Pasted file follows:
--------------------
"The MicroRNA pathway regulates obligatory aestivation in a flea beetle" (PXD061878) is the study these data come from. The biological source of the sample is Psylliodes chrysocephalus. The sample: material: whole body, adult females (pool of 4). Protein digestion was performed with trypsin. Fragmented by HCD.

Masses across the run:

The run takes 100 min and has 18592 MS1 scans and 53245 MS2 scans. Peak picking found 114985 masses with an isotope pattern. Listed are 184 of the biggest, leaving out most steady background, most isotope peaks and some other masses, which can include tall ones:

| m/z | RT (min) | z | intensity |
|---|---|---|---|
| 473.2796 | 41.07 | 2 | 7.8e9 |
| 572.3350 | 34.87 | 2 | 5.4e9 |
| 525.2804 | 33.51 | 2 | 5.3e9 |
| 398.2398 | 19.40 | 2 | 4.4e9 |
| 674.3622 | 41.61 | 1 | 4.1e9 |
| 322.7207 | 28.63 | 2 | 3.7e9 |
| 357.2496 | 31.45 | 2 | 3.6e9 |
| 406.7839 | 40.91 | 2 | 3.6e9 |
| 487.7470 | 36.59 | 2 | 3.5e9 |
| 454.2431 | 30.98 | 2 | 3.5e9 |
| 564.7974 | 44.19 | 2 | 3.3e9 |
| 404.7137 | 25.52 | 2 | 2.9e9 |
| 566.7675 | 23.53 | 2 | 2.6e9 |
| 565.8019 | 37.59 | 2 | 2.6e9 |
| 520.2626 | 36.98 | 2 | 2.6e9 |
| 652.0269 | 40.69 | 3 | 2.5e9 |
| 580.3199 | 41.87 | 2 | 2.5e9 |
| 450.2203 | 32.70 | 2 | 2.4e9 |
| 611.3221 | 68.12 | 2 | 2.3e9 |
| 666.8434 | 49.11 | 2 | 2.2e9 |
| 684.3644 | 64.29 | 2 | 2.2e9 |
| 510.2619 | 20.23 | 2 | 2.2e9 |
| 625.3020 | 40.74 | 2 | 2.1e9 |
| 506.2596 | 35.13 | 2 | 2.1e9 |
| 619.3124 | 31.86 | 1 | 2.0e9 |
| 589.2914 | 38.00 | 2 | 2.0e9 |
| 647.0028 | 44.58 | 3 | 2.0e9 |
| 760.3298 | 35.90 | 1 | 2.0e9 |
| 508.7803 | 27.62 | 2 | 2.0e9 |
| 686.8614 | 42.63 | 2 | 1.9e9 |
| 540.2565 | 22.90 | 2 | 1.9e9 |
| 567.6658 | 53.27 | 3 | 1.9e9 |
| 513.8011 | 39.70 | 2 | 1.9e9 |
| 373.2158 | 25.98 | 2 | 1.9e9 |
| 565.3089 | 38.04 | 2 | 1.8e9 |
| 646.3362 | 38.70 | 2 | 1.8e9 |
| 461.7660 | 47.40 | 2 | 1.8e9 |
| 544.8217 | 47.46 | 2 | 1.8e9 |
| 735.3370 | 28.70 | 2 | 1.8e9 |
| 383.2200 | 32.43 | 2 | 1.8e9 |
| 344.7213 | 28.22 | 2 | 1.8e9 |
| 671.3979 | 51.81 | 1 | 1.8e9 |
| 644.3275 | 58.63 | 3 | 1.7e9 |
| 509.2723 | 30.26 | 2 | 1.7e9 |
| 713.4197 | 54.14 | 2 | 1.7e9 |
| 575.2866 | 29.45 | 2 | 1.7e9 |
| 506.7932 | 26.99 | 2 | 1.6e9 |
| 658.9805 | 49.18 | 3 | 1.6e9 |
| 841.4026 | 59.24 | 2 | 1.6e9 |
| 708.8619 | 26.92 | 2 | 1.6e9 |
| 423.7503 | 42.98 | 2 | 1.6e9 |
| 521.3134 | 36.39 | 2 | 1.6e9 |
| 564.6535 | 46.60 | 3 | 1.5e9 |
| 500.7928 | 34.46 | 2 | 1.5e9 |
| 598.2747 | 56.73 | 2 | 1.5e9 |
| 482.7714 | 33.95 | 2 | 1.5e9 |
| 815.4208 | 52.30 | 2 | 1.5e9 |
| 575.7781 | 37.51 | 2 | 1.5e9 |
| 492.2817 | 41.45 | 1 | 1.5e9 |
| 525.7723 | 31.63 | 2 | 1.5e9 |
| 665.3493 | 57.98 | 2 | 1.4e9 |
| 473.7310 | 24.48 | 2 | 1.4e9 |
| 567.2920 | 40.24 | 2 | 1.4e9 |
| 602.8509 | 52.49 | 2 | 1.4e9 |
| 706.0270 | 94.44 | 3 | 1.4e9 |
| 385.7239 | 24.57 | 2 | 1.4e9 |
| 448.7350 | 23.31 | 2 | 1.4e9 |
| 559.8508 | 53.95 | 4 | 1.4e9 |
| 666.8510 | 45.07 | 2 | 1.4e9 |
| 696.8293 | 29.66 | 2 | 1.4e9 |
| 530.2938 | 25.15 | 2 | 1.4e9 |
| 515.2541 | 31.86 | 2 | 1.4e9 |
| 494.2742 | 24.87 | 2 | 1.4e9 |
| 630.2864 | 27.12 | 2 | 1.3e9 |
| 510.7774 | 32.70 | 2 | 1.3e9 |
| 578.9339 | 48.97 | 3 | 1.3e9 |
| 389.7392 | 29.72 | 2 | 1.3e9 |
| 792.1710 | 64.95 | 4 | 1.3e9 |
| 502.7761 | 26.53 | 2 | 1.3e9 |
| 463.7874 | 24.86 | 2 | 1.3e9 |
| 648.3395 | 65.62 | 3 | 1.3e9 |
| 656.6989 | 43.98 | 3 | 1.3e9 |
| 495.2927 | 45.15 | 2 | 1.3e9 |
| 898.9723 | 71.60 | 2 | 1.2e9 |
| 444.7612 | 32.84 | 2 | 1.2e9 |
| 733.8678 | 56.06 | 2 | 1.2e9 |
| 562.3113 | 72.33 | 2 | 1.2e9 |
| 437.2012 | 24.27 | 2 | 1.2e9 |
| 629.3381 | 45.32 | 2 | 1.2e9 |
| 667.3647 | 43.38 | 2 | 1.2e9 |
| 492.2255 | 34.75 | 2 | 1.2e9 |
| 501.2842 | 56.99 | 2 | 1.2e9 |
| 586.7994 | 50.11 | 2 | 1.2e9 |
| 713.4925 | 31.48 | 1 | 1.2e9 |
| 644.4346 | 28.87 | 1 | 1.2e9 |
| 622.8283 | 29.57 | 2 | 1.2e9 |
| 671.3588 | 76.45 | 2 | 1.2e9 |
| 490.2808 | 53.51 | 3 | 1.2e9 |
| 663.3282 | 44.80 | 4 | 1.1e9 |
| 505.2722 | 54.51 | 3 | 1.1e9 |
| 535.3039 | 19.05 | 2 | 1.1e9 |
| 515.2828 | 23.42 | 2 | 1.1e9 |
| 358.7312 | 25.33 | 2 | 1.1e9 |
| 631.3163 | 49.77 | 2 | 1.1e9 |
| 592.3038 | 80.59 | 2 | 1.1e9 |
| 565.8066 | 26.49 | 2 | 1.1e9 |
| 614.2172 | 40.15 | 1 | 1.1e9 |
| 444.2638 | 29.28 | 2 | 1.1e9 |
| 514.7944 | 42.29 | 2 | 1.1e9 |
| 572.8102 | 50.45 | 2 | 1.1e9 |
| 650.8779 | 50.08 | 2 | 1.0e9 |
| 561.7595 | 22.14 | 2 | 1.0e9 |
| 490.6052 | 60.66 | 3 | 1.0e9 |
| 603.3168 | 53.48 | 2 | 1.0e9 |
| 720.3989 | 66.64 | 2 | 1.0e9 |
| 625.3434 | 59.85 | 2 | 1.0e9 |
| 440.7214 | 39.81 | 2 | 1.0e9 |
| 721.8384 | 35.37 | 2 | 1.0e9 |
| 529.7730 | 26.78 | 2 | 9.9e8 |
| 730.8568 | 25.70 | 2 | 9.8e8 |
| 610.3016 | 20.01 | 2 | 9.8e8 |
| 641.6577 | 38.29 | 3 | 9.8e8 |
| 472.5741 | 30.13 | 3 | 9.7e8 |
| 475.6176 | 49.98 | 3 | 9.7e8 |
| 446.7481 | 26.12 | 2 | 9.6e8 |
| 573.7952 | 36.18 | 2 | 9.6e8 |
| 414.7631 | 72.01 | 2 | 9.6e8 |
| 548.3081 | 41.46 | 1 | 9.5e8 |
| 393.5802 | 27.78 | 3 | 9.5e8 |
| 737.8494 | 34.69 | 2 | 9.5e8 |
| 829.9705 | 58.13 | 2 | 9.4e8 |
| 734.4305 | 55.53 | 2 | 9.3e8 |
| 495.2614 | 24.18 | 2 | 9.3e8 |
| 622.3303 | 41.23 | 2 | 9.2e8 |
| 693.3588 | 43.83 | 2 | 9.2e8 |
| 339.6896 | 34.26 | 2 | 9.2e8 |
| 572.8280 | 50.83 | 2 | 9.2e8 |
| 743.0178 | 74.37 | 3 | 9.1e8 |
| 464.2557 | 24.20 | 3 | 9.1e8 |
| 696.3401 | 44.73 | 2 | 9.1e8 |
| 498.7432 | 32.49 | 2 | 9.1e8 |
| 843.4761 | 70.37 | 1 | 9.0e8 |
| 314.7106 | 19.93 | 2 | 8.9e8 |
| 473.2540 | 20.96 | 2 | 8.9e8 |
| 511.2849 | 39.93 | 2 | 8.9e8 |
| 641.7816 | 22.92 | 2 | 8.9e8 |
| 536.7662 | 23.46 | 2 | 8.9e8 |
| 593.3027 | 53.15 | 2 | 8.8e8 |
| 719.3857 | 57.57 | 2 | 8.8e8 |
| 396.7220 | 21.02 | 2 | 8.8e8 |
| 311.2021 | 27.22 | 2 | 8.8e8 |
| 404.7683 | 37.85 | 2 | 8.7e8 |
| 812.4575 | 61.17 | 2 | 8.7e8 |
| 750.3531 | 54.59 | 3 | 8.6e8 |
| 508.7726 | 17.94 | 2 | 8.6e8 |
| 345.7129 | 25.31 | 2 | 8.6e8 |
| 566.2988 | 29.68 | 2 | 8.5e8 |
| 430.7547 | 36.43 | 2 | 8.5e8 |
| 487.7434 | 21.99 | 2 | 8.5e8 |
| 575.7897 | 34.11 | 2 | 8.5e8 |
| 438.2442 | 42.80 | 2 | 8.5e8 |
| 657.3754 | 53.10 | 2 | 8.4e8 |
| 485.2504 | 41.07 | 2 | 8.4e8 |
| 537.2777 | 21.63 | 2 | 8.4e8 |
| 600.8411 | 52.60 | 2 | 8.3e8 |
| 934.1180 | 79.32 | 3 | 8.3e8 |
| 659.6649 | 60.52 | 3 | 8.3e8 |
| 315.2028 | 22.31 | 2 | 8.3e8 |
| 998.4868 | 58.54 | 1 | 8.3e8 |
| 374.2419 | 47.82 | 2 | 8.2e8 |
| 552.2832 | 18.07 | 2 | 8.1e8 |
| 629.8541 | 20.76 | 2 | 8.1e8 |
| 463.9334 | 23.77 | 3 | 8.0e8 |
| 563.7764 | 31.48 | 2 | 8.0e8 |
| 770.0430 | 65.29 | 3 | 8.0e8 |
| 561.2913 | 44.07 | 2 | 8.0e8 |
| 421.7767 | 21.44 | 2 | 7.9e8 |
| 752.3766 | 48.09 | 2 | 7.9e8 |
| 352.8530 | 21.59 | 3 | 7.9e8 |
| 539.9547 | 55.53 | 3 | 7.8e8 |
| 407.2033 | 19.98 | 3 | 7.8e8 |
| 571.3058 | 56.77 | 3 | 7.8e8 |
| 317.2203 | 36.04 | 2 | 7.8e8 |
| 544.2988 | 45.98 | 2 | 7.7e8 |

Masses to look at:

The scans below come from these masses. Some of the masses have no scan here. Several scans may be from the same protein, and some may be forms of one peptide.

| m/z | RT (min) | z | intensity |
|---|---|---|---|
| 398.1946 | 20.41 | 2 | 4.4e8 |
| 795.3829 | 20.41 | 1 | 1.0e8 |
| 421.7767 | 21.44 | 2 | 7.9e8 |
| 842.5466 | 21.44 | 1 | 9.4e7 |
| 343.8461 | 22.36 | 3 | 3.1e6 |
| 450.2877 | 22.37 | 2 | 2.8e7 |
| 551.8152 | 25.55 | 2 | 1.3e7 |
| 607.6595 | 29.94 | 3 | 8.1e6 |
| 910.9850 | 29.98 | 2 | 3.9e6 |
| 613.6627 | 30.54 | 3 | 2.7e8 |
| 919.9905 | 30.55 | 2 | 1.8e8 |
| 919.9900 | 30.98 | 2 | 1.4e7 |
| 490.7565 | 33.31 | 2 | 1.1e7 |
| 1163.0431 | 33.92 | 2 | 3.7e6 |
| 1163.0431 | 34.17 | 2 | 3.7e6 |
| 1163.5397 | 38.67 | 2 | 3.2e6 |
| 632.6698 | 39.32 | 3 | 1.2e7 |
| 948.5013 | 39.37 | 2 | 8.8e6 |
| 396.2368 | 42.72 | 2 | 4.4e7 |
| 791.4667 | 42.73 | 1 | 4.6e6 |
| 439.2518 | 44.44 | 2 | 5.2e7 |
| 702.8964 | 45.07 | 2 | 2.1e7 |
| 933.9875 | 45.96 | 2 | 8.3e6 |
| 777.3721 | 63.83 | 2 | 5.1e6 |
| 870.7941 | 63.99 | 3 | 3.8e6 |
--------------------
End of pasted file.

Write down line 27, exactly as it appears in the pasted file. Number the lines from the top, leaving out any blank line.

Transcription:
| 510.2619 | 20.23 | 2 | 2.2e9 |